Alternatively, sometimes we find that less is more—like in a recent test in which hosts added discounts for 3-6 night stays in areas we noticed travelers were searching for accommodation, and it turned out the guests who booked those discounted spaces would likely have booked the listing at the regular price for the same duration. It’s these types of insights that we pass along to you in how we build and what we recommend.
You always have control over the price you set for your space. And we’re committed to sharing what we learn about pricing best practices. We’re excited that Airbnb offers competitive pricing flexibility for you, a simple booking experience for your guests, and the promise that we’ll continue to listen to your ideas about how to make pricing even better.
In the latest Host Q&A, CEO and Head of Community Brian Chesky answered top-voted questions during a livestream event. For questions he didn’t have time to address, we’ve introduced Airbnb Answers. Want to ask more? We’ll let you know in Airbnb Updates when the question platform will open for the upcoming June 27th Host Q&A.
The reason I do not use Smart Pricing is because it does not take classes of properties in 2 it's equation. What I mean by that is with standard investment properties there's Class A B C and D A being great D being you might get shot in that neighborhood. In my market there are over 10,000 Cabins Rentals some with use some with creeks some in the middle of nowhere some that are hard to get to some far from town. It is a very different type of Market my recommendation is that we select what we think we compared to and then Smart Pricing is based off of that. A Class A property and my market can get Triple the rate compared to a class C property. So as many have voiced your emails about Smart Pricing are more annoying than anything. It tells us as owners and operators that you don't even know the business that you're in. You are getting a reputation for squeezing owners which many are now looking at other ways to list and get guests. Airbnb needs to re-examine the way they are structuring their pricing and fees. You do not want to become the Blockbuster because the Netflix will just come right behind you.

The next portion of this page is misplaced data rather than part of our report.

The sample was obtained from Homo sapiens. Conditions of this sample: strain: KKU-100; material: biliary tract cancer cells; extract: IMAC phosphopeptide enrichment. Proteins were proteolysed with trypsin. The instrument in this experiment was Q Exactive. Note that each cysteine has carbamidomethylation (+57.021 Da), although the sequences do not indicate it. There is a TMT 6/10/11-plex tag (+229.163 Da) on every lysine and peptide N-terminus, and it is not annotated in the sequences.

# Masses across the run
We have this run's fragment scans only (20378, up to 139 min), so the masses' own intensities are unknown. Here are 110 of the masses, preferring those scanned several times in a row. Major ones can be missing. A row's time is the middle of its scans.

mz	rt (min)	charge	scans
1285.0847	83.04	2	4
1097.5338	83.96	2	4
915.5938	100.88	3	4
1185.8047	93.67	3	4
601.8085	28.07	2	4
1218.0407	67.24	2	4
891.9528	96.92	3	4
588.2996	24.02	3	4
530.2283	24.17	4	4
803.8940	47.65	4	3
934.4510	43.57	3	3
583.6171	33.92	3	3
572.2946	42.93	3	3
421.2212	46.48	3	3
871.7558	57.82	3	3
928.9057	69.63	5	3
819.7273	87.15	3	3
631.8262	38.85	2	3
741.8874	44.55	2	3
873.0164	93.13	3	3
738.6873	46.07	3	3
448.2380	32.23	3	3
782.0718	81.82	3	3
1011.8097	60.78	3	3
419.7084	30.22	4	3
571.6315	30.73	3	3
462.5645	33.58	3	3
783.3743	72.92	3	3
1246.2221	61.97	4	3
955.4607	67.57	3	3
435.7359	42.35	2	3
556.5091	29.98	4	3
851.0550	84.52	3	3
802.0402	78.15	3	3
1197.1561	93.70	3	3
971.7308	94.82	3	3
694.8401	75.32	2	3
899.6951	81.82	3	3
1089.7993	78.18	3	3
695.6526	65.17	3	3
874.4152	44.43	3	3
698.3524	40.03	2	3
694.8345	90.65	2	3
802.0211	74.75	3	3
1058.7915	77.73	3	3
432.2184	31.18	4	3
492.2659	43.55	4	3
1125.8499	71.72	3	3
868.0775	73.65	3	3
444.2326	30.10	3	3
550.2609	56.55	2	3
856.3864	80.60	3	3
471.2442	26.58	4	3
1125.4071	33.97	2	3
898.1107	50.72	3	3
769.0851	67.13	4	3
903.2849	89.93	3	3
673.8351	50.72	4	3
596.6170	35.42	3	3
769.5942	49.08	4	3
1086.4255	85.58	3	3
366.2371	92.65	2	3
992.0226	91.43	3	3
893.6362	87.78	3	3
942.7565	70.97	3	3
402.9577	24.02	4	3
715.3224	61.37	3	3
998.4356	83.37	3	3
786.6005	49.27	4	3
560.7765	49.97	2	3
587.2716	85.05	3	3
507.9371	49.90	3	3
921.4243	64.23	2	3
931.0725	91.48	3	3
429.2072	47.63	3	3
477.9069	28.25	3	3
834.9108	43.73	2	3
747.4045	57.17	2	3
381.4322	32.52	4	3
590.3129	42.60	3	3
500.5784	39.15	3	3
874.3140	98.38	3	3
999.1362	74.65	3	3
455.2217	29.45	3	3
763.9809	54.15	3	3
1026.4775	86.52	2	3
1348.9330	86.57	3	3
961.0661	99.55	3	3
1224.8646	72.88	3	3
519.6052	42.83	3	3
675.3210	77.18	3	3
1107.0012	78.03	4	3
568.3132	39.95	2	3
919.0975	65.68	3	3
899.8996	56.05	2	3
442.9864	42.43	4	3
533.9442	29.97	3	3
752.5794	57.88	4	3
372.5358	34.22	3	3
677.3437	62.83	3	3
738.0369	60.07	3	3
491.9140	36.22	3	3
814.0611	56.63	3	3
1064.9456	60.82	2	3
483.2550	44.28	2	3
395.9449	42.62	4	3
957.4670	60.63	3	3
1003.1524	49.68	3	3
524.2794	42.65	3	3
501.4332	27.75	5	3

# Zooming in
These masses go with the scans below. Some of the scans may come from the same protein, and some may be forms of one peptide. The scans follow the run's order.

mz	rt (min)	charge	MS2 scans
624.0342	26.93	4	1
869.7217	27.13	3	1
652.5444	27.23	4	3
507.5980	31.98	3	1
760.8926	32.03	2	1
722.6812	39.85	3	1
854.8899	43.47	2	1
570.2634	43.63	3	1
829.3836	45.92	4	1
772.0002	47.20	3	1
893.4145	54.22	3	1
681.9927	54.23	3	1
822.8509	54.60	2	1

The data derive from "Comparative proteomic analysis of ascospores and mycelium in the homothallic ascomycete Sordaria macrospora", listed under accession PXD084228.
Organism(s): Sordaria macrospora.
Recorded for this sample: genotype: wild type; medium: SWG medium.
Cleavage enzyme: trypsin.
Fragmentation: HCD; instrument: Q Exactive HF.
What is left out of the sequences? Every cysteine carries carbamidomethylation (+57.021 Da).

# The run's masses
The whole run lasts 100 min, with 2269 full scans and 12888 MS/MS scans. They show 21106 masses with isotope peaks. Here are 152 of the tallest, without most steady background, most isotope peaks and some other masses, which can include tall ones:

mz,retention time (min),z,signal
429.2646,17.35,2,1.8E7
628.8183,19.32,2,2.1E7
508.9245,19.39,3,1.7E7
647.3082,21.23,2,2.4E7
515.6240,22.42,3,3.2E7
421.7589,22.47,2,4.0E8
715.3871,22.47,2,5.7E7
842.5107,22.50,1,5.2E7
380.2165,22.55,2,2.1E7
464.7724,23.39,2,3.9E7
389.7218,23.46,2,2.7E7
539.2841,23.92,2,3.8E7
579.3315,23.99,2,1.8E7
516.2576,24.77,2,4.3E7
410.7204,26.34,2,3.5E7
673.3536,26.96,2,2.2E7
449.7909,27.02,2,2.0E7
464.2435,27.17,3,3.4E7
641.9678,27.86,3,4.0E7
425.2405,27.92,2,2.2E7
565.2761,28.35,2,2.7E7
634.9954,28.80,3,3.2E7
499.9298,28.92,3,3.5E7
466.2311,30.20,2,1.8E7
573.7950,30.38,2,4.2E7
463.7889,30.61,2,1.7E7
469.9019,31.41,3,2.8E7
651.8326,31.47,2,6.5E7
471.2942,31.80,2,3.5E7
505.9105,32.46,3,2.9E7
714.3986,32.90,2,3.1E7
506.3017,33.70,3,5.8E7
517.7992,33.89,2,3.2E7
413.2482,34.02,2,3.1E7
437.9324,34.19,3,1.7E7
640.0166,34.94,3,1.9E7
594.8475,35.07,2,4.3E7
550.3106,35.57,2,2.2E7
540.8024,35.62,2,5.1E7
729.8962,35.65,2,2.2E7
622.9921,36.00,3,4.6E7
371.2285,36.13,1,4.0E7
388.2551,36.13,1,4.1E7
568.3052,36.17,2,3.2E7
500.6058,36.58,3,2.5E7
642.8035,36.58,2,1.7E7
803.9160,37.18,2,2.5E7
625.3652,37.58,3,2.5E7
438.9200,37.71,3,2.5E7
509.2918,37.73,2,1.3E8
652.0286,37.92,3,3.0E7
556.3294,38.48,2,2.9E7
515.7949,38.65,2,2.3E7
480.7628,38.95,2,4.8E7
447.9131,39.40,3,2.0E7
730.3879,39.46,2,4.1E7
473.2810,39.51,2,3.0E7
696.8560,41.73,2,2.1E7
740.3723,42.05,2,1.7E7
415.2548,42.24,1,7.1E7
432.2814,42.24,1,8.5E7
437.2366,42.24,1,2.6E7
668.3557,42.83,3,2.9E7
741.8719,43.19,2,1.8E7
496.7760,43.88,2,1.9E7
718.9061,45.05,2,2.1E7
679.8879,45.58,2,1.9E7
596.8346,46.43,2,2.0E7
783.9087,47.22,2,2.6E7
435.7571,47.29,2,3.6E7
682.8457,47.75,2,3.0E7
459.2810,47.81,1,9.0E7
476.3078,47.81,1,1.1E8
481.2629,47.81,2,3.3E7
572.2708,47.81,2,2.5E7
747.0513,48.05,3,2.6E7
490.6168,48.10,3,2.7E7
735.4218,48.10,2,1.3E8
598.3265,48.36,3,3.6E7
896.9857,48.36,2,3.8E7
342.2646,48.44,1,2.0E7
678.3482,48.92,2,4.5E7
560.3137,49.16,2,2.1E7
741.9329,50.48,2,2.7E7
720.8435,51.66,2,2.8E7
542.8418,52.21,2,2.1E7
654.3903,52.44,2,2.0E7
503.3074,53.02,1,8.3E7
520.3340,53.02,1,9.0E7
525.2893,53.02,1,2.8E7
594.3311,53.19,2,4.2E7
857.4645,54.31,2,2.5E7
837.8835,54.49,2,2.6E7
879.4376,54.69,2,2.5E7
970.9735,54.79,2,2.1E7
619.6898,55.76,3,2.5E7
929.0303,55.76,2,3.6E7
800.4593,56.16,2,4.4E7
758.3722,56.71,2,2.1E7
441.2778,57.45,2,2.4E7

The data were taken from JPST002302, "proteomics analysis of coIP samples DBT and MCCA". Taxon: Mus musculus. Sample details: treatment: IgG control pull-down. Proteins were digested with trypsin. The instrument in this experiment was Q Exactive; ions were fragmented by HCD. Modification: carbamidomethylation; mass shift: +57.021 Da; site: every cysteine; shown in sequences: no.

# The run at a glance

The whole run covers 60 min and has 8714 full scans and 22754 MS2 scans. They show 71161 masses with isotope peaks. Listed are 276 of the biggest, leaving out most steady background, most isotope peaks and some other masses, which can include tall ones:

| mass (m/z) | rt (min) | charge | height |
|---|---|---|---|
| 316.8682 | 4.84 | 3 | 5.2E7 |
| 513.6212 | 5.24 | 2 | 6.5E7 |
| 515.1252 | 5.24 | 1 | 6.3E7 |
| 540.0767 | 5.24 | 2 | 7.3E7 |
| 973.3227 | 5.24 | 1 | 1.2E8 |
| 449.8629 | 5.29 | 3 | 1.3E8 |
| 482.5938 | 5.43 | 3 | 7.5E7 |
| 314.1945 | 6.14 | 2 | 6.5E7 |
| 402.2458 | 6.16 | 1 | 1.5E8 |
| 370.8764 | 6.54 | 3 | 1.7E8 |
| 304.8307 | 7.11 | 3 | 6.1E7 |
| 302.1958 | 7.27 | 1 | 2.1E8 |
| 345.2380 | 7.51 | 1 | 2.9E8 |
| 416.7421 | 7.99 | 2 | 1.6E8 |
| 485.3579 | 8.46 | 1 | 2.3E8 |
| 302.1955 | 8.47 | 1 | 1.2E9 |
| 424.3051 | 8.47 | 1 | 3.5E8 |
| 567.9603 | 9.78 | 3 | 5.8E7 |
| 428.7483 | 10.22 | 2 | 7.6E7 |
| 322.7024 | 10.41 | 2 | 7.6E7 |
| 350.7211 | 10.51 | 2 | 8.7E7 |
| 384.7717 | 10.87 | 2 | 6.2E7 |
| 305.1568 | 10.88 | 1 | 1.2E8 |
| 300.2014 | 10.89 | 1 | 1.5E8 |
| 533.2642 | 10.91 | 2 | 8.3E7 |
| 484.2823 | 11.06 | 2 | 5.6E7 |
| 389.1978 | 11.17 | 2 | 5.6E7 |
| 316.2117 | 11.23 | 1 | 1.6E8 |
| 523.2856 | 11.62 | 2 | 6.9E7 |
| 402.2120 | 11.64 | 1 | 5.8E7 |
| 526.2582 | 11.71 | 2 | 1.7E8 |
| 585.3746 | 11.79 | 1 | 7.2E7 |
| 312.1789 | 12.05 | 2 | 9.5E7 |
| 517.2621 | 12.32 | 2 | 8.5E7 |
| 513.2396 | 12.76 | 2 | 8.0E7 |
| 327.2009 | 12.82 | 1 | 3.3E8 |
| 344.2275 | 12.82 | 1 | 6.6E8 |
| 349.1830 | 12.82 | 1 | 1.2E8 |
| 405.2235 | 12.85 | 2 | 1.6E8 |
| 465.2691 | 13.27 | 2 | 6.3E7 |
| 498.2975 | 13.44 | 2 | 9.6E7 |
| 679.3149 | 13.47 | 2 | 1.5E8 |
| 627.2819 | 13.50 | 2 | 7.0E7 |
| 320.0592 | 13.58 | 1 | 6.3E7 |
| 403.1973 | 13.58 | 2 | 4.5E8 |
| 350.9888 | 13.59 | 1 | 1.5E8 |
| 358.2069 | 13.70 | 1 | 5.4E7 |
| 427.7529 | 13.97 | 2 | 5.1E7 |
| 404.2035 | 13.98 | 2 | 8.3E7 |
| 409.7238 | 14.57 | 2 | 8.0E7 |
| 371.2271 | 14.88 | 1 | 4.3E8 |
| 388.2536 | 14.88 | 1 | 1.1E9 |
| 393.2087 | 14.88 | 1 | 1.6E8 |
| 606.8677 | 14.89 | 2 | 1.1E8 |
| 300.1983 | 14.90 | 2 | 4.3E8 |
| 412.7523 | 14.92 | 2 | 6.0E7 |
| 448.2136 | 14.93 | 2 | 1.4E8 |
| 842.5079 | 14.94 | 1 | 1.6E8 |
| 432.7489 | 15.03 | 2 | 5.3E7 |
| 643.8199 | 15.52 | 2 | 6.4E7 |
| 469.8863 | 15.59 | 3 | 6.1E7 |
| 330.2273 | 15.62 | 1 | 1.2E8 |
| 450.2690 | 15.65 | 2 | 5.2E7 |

Smart pricing is simply a ploy for you to reduce your price, there is no 'intelligence' behind it, I am really not sure why anyone would think that there was....There is nothing intelligent about Airbnb
Airbnb is toxic
Airbnb operate illegally
How would you know? You know nothing about me or my experience with Airbnb. I can tell you that I have enough experience of Airbnb to know what I am talking about. So, cheers
@Diana495 you have 117 great reviews so that is pretty well, I don't need to know you to see that, it is publicly available. How can a web page that offers you a platform to advertise and increase your revenue be so toxic? And I am sure they would not be operating if they were illegal. I am sure you have e
had some negative experience that made you think this way but you are still hosting so it wasn't that bad to make you remove your listings from this toxic place. There is not a single site that doesn't have problems, it comes with the job. They have a lot of things to improve but it is a chance for us to get guests that we otherwise wouldn't have so easily.